Depending on the type of property you’re buying, you may be bound by certain limitations and requirements when renovating. If it’s a co-op or condo, then ask the board about the building’s renovation policies. These rules can place extreme limits on the type of work you can do and when you can do it. If you’re looking at a single-family or a townhouse, then you’ll have no board to answer to. However, depending on the scope of your project (like major layout changes), you might require approval from the Department of Buildings.
6. Have your attorney check for a Certificate of Occupancy6. Have your attorney check for a Certificate of Occupancy
When looking at townhouses, have your attorney check if it has a Certificate of Occupancy. This will state whether the Department of Buildings considers the property a one-family or multi-family dwelling. If it’s later, then you’ll have to spend as much as $35,000 to reclassify it. If there’s no C of O, you’ll need an expediter or contractor to file the paperwork, a process that can take months. Failing to do this will mean you’ll be living there illegally, and you’ll never get the signoffs to do renovations.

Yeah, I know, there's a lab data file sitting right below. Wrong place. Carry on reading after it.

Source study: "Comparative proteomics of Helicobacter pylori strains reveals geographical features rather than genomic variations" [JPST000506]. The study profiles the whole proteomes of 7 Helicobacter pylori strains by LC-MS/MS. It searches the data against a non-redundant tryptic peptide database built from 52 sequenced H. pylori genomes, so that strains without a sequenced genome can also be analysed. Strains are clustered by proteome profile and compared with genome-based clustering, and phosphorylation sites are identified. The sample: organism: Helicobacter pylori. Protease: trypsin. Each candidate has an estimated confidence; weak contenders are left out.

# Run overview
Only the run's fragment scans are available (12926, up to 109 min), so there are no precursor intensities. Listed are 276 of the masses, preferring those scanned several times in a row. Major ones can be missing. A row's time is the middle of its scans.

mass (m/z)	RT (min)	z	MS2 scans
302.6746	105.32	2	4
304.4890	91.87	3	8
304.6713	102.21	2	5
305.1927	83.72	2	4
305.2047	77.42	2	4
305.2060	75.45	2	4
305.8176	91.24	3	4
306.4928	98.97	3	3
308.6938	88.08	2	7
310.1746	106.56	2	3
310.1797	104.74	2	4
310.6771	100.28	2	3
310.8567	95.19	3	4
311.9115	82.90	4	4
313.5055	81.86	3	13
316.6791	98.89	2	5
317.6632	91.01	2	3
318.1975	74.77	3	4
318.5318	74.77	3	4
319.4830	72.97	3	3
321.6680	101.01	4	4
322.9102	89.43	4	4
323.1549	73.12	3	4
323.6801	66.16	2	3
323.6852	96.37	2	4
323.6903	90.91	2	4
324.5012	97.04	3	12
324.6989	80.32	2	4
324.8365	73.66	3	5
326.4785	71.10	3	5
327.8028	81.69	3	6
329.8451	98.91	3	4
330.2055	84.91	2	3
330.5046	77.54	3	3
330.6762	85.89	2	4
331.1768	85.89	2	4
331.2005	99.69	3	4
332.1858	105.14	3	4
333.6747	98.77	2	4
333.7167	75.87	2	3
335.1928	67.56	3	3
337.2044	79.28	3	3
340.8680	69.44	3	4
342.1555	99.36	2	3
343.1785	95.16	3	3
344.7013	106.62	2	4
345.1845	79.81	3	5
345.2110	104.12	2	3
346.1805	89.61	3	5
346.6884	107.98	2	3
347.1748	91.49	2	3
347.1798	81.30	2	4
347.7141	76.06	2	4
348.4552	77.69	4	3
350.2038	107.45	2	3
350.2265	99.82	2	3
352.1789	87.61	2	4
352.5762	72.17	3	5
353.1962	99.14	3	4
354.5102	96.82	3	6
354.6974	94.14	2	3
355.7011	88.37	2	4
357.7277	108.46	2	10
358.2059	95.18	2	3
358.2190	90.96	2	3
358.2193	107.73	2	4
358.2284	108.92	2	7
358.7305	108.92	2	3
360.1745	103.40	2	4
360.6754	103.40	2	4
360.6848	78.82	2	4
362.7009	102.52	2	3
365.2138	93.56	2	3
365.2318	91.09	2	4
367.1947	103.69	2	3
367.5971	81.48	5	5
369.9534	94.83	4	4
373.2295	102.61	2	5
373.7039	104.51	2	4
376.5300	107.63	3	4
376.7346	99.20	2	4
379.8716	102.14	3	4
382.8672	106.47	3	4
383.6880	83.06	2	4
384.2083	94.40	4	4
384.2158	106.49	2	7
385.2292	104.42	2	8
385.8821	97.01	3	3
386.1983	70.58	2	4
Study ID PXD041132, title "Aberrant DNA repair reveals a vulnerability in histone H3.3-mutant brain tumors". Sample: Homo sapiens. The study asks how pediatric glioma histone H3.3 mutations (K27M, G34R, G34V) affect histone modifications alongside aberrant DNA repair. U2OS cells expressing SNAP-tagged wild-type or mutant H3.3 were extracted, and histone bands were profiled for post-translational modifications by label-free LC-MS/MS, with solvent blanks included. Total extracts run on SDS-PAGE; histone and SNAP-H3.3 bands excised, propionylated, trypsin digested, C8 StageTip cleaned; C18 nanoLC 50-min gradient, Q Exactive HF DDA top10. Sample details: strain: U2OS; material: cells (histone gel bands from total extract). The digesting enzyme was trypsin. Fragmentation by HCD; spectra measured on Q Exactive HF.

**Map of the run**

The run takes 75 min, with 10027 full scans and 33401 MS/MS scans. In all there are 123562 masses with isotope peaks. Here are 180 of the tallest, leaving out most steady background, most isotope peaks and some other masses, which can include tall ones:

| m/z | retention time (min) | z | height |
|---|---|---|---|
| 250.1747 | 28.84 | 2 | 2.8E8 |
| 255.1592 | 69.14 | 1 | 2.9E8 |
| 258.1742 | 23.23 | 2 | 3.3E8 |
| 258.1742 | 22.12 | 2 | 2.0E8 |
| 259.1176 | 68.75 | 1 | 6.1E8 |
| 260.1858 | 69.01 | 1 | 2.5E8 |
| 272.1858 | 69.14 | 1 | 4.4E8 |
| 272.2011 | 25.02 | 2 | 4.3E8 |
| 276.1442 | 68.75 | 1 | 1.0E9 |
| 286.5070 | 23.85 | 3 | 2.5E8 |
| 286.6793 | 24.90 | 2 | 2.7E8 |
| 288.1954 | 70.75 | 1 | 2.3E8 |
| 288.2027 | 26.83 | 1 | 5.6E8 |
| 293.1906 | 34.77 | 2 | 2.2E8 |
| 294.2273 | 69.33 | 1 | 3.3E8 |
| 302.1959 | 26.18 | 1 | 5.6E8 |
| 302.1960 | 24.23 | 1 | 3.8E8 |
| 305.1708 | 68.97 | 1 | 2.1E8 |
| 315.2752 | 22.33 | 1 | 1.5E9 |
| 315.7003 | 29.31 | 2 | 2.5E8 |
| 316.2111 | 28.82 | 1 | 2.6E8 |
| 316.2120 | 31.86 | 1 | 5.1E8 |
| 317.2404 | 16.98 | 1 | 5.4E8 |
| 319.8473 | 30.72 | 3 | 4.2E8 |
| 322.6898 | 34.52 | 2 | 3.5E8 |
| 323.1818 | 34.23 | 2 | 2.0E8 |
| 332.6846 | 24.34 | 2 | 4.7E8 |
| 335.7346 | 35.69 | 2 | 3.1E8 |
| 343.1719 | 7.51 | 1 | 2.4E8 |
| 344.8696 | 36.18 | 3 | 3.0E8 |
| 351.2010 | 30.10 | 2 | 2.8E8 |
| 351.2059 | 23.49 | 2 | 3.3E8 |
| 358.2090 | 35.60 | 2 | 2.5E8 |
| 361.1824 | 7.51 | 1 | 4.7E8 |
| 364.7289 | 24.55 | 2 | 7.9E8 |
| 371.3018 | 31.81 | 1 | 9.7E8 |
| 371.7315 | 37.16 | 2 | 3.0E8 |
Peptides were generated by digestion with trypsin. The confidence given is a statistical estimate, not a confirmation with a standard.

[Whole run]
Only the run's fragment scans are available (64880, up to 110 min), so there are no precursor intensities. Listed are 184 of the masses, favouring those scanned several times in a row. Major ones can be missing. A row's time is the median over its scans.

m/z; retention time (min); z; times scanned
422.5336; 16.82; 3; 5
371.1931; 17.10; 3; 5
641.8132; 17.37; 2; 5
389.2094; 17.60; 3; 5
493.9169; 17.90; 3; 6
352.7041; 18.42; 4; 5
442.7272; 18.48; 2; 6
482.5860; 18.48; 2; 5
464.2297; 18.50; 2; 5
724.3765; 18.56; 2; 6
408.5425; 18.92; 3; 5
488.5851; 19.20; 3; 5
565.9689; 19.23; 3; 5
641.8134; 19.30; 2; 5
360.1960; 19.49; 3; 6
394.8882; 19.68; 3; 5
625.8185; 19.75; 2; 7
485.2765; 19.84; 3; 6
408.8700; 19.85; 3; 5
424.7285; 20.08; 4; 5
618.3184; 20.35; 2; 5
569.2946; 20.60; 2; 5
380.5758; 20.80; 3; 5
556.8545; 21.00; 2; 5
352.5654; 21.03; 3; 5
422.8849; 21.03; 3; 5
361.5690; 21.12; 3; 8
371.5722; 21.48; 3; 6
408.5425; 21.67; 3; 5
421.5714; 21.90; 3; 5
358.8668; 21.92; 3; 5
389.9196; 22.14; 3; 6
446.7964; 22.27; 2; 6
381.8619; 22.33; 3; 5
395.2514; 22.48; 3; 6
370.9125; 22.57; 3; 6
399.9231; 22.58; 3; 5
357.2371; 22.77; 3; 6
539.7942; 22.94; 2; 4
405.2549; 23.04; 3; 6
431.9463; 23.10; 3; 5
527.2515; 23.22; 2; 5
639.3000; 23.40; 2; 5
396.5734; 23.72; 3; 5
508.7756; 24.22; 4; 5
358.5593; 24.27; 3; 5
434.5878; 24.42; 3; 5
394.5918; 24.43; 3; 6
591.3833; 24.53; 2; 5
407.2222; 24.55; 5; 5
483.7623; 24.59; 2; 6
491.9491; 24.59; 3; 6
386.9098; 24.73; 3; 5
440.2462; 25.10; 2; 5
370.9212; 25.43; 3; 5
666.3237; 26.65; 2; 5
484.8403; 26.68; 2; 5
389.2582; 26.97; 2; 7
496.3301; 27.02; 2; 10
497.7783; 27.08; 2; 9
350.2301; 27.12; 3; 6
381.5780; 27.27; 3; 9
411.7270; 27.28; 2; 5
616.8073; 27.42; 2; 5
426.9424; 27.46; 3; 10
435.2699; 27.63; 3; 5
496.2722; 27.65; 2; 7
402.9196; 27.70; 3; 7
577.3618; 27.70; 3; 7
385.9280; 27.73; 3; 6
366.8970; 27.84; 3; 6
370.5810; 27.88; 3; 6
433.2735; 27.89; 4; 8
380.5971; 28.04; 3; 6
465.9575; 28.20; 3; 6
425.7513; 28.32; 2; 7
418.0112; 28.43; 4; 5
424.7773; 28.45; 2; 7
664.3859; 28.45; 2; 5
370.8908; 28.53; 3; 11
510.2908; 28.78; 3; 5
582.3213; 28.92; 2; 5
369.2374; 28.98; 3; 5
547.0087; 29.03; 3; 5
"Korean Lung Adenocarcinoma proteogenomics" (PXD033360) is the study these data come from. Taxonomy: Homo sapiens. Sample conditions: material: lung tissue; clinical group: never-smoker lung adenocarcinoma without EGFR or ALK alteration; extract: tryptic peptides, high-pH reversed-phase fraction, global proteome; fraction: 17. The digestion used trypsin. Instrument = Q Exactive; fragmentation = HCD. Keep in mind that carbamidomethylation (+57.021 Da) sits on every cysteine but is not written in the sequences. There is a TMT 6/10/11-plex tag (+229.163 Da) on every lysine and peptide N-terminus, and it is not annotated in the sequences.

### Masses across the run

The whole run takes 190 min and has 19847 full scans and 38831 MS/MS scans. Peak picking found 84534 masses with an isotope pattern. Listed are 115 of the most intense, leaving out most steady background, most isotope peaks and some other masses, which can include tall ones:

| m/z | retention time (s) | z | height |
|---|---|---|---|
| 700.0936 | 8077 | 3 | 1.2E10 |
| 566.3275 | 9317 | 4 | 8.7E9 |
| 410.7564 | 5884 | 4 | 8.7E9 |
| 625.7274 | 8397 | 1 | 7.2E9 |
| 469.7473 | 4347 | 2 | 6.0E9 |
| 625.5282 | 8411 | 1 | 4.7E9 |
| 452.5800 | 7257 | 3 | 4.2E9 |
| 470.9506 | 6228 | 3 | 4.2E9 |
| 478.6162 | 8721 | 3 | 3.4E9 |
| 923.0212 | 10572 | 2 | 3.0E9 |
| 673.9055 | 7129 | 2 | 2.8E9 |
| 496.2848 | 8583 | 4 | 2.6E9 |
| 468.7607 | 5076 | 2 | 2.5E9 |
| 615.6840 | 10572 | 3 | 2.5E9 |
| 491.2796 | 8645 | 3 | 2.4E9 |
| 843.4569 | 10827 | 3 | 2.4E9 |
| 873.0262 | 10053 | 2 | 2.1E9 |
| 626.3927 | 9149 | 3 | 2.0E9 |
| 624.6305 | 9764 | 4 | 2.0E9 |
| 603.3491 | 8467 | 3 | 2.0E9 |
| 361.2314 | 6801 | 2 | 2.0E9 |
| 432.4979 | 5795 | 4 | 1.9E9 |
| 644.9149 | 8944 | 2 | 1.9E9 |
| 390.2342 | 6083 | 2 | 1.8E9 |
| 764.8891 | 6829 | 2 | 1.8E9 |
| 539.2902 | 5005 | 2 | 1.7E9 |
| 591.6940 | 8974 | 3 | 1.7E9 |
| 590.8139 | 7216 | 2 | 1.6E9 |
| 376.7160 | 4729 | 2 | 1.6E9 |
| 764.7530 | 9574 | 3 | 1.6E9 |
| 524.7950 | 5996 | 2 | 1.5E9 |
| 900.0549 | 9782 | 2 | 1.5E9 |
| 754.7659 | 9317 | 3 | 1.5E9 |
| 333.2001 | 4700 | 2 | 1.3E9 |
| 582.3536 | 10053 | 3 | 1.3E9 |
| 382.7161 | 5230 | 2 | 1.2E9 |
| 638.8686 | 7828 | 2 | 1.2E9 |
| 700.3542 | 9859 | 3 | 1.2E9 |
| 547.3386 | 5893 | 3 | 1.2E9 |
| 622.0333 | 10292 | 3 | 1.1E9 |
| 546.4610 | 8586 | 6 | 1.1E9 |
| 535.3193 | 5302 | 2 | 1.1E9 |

7. Acquire a Certificate of Non-Harassment if the property has been a rental7. Acquire a Certificate of Non-Harassment if the property has been a rental
If the property was a rental, then you’ll need a Certificate of Non-Harassment from the Department of Housing Preservation and Development (HPD). This is to attest that no tenants were forced out to make room for the sale. If you don’t have one, then you’ll need to go to the HPD and look up old leases. Even if the property has been vacant for years, there may still be tenants that retain the right to live in the building. The last thing you’ll want is to start renovations and suddenly have people show up who have a right to live there.
Phase Three: Buying the PropertyPhase Three: Buying the Property
Once you’ve found a property that looks right, make an offer and move towards the closing day. This phase is much the same as buying a property in any condition. However, the type of property your buying might require a few extra steps. For instance, if it’s a co-op, then you’ll need to put together a board package and conduct a co-op board interview. For this example, we’ll be going through the typical buying process for a condo, single-family, or townhouse.
1. Make an offer and sign a contract of sale1. Make an offer and sign a contract of sale